"We lost a lot of customers," he lamented. "Maybe I crossed somebody. The authorities here, if they work on order, it's really hard for us. We don't feel any security from the state."
Many top Russian officials bemoan such harassment, saying they understand how important good relations are. "All our political leaders, all our bureaucrats keep saying we have to have relations with China," said Viktor Larin, director of the Institute of History, Archaeology and Ethnography at the Far East branch of the Russian Academy of Sciences. "But their concrete actions very often are directed at limiting the Chinese presence here."
Maxim Tarasov, a China specialist who works as an aide to the vice governor in Khabarovsk, acknowledged the police shakedowns and said steps have been taken to stop them. "The response was the guilty ones were found and that it would never happen again," said Tarasov, who has a Chinese calendar scroll mounted in his office. "Of course this kind of thing happens. We are trying to struggle against it."
Officials scoffed at the fears expressed by ordinary Russians here. "If the Chinese wanted to take over Primorye, they could populate us in two and a half hours," said Sergei Pushkarev, head of immigration for neighboring Primorye province. "We're not going back to the Iron Curtain. There's no way back."
In the face of often open hostility, Chinese as well as the Japanese and South Koreans living here largely stick to themselves. While virtually everyone drives a right-hand-drive Japanese car in the Russian Far East, the streets have fewer Asian faces on them than, say, San Francisco or Seattle. Even on one recent night, when a Japanese bank put on a fireworks display along the riverfront to celebrate the opening of its first branch in Khabarovsk, the crowd was predominantly Russian.
Russians have seen their trade grow with China -- exports to China from Khabarovsk alone increased from $82.4 million in 1997 to $628 million last year, according to an official. Yet because the Russian exports consist largely of timber, oil and other raw materials, many Russians fear the Chinese are simply stripping the Russian side of natural resources.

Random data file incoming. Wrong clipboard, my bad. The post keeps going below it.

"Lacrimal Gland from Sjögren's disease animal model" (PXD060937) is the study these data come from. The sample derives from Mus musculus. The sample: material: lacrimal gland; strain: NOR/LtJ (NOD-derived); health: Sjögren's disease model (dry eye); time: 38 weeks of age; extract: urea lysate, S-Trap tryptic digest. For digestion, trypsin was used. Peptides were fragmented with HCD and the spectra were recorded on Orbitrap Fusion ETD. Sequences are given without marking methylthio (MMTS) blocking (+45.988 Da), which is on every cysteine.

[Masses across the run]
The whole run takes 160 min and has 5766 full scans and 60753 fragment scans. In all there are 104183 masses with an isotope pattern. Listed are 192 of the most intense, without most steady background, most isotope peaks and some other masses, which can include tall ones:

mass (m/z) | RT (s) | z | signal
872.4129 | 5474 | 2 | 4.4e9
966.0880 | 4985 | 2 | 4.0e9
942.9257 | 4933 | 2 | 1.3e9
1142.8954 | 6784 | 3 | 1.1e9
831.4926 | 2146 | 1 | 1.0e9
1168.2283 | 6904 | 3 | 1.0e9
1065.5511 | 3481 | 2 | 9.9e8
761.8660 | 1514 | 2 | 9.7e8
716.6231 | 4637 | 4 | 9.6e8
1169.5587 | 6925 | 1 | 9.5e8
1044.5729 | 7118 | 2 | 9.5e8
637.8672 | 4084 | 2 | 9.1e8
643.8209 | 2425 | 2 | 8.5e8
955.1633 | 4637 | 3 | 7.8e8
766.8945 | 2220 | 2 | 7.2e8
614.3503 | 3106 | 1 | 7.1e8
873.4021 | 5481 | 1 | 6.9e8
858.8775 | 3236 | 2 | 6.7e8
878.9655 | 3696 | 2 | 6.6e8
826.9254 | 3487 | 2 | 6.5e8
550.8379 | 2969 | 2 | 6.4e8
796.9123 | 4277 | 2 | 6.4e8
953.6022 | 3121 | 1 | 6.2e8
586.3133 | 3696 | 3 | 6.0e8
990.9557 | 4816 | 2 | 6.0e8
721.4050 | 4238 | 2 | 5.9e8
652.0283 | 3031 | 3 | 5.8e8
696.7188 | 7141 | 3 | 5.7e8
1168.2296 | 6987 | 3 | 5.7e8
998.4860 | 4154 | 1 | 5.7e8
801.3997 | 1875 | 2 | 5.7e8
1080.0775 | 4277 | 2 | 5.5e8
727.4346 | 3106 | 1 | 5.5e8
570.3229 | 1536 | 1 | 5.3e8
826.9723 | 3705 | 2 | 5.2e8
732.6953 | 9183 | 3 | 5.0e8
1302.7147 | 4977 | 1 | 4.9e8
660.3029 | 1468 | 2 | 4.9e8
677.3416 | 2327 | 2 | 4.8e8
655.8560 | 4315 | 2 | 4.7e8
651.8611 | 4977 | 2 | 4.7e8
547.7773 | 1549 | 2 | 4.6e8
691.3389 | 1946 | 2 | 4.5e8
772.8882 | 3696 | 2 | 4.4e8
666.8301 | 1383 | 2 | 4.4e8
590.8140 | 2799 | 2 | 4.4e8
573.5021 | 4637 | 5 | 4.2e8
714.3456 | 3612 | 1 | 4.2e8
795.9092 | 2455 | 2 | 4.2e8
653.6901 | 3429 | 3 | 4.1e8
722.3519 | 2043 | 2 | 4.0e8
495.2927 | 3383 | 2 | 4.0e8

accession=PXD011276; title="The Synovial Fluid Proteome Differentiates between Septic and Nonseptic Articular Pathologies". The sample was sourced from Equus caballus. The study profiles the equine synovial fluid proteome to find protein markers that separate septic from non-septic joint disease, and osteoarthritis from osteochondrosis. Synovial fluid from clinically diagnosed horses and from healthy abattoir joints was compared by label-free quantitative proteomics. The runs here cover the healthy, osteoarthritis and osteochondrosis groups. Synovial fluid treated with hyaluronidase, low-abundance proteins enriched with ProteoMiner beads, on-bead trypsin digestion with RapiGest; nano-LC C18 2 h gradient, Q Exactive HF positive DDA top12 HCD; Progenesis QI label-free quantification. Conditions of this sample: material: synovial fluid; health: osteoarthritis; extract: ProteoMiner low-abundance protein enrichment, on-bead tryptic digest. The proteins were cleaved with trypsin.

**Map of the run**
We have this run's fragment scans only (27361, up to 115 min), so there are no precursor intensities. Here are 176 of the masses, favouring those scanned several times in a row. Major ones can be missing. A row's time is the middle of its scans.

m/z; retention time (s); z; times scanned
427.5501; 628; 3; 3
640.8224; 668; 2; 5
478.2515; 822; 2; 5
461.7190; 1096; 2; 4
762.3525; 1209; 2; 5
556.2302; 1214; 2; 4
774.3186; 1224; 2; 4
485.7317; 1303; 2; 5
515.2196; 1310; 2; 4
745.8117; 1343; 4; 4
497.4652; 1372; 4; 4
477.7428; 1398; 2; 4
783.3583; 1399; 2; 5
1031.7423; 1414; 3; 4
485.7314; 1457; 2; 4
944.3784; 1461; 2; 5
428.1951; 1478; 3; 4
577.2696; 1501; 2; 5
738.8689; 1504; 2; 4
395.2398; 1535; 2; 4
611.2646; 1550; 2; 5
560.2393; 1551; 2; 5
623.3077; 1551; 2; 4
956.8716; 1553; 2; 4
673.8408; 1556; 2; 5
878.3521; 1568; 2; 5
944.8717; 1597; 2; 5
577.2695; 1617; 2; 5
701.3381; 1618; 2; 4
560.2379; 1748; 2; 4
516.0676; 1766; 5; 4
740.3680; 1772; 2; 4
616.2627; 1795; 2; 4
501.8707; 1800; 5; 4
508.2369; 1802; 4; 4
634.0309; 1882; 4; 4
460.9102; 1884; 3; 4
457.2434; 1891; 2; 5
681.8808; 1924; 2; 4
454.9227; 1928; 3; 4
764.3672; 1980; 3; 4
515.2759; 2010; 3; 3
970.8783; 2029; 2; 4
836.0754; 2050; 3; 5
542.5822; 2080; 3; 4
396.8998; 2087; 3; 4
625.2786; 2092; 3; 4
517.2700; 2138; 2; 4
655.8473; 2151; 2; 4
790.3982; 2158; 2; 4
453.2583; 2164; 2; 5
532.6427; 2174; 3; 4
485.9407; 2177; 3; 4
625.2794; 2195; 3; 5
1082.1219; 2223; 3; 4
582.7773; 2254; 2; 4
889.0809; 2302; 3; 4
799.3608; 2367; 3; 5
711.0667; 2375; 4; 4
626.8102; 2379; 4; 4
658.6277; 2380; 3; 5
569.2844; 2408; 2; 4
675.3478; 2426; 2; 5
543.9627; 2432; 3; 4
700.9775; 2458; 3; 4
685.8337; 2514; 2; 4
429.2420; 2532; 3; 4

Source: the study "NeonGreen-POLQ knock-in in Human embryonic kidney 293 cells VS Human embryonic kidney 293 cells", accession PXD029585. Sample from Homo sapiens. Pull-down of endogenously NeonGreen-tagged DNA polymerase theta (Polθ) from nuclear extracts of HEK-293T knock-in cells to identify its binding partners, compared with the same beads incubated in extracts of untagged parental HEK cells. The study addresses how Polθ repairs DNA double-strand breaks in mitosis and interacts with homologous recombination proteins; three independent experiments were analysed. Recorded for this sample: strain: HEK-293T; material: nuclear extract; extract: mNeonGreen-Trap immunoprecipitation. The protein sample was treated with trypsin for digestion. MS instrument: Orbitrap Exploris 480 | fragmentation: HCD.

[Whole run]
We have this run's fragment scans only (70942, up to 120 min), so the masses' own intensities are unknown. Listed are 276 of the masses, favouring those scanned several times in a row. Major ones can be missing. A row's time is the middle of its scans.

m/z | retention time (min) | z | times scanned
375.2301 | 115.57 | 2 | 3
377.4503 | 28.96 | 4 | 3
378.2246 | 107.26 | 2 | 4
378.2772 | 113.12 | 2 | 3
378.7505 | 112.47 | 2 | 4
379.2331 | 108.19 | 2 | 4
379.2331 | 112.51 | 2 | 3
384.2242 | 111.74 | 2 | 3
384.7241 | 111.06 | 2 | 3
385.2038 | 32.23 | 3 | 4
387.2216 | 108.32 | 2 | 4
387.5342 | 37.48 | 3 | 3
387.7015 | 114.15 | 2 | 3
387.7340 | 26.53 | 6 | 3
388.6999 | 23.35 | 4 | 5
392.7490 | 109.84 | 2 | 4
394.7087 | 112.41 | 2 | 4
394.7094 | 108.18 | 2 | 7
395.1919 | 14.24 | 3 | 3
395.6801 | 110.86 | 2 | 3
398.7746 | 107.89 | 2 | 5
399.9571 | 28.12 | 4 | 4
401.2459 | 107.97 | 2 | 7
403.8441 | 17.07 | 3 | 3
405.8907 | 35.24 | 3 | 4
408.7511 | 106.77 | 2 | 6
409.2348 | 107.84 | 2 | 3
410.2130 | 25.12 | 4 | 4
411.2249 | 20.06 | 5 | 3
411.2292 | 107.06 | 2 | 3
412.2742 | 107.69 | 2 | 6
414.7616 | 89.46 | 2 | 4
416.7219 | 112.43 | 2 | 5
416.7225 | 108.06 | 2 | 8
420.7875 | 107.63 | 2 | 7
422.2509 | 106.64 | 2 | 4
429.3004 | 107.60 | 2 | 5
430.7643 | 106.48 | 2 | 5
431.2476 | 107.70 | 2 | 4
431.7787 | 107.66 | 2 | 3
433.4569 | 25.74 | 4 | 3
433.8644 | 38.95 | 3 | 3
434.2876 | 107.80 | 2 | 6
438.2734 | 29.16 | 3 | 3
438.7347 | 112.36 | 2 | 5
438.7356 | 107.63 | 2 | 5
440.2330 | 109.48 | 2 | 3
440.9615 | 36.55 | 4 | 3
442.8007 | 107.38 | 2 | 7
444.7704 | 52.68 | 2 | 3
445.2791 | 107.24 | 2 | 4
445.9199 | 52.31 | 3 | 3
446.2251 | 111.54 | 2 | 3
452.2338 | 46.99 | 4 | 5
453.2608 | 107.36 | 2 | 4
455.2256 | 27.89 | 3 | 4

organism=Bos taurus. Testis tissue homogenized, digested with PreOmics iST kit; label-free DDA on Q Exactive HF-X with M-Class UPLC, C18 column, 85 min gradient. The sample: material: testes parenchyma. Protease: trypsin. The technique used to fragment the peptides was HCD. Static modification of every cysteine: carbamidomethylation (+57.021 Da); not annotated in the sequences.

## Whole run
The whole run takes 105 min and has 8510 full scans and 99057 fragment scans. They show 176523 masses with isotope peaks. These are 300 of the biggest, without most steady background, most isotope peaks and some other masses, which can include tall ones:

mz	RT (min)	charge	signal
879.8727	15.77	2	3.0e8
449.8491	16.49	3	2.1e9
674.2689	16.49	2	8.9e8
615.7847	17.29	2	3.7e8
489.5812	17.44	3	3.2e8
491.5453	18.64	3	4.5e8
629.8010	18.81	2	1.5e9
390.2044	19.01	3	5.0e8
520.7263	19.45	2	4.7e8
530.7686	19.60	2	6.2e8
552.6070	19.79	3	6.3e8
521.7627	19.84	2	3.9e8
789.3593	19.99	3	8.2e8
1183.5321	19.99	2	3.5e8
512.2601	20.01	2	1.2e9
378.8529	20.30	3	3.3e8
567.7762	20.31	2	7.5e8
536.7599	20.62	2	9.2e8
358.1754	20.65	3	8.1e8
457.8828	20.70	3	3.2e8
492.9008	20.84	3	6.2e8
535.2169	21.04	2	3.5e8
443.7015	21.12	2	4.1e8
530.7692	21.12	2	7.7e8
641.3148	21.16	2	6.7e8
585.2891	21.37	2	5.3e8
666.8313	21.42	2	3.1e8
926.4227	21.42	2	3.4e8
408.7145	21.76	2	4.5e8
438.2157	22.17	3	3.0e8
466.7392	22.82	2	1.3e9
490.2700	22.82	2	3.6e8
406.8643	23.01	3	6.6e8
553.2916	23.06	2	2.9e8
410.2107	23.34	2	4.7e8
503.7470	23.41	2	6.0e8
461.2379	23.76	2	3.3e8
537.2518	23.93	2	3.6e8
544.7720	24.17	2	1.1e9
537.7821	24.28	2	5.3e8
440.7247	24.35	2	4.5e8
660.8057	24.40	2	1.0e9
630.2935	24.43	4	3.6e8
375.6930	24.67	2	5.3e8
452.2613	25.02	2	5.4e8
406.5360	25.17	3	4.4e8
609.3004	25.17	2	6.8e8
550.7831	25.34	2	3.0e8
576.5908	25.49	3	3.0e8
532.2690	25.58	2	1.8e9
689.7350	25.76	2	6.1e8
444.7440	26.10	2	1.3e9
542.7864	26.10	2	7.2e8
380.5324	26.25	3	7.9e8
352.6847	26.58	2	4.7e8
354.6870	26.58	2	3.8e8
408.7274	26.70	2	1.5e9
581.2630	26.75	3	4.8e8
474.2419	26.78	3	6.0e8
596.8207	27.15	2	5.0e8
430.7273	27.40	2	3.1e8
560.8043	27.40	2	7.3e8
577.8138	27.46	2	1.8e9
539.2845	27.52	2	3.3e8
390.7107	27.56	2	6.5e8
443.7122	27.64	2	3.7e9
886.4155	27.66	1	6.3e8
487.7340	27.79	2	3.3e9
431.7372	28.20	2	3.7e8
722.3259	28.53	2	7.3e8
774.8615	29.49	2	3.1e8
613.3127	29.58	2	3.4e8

Russians here grow particularly sour as they look across the river and see rapidly developing Chinese cities with gleaming new buildings, radiating the wealth that some Russians are certain China has been stealing from them.
"In the past, Chinese were considered cheap labor and Russian employers tried to get as many of them as they could," said Alexei Mortsev, 30. Mortsev is a former Russian navy sailor from Fokina, a city between Vladivostok and Nakhodka where submarines were built and that is still closed to outsiders. "Now the Russians are cheaper labor. Russians aren't owners anymore."
Lyudmila, 65, a retired teacher, groused about the Chinese as she lugged a couple of sacks of Chinese goods out of the market here. "They're behaving as masters of the land," she said. Lyudmila said she was convinced that Khabarovsk's days as a Russian city were numbered. "Why did we warm up the place for them? They're building their economy on us."
And the men who work as gypsy cab drivers continue with their card games and sullen grievances. Slava, who spent 20 years in the Soviet navy and who, like the others, would not give a last name, said it was time to take action. "They have to be kicked out because Russian Ivans should work this land," he said. If not, he added, "soon we're going to be refugees."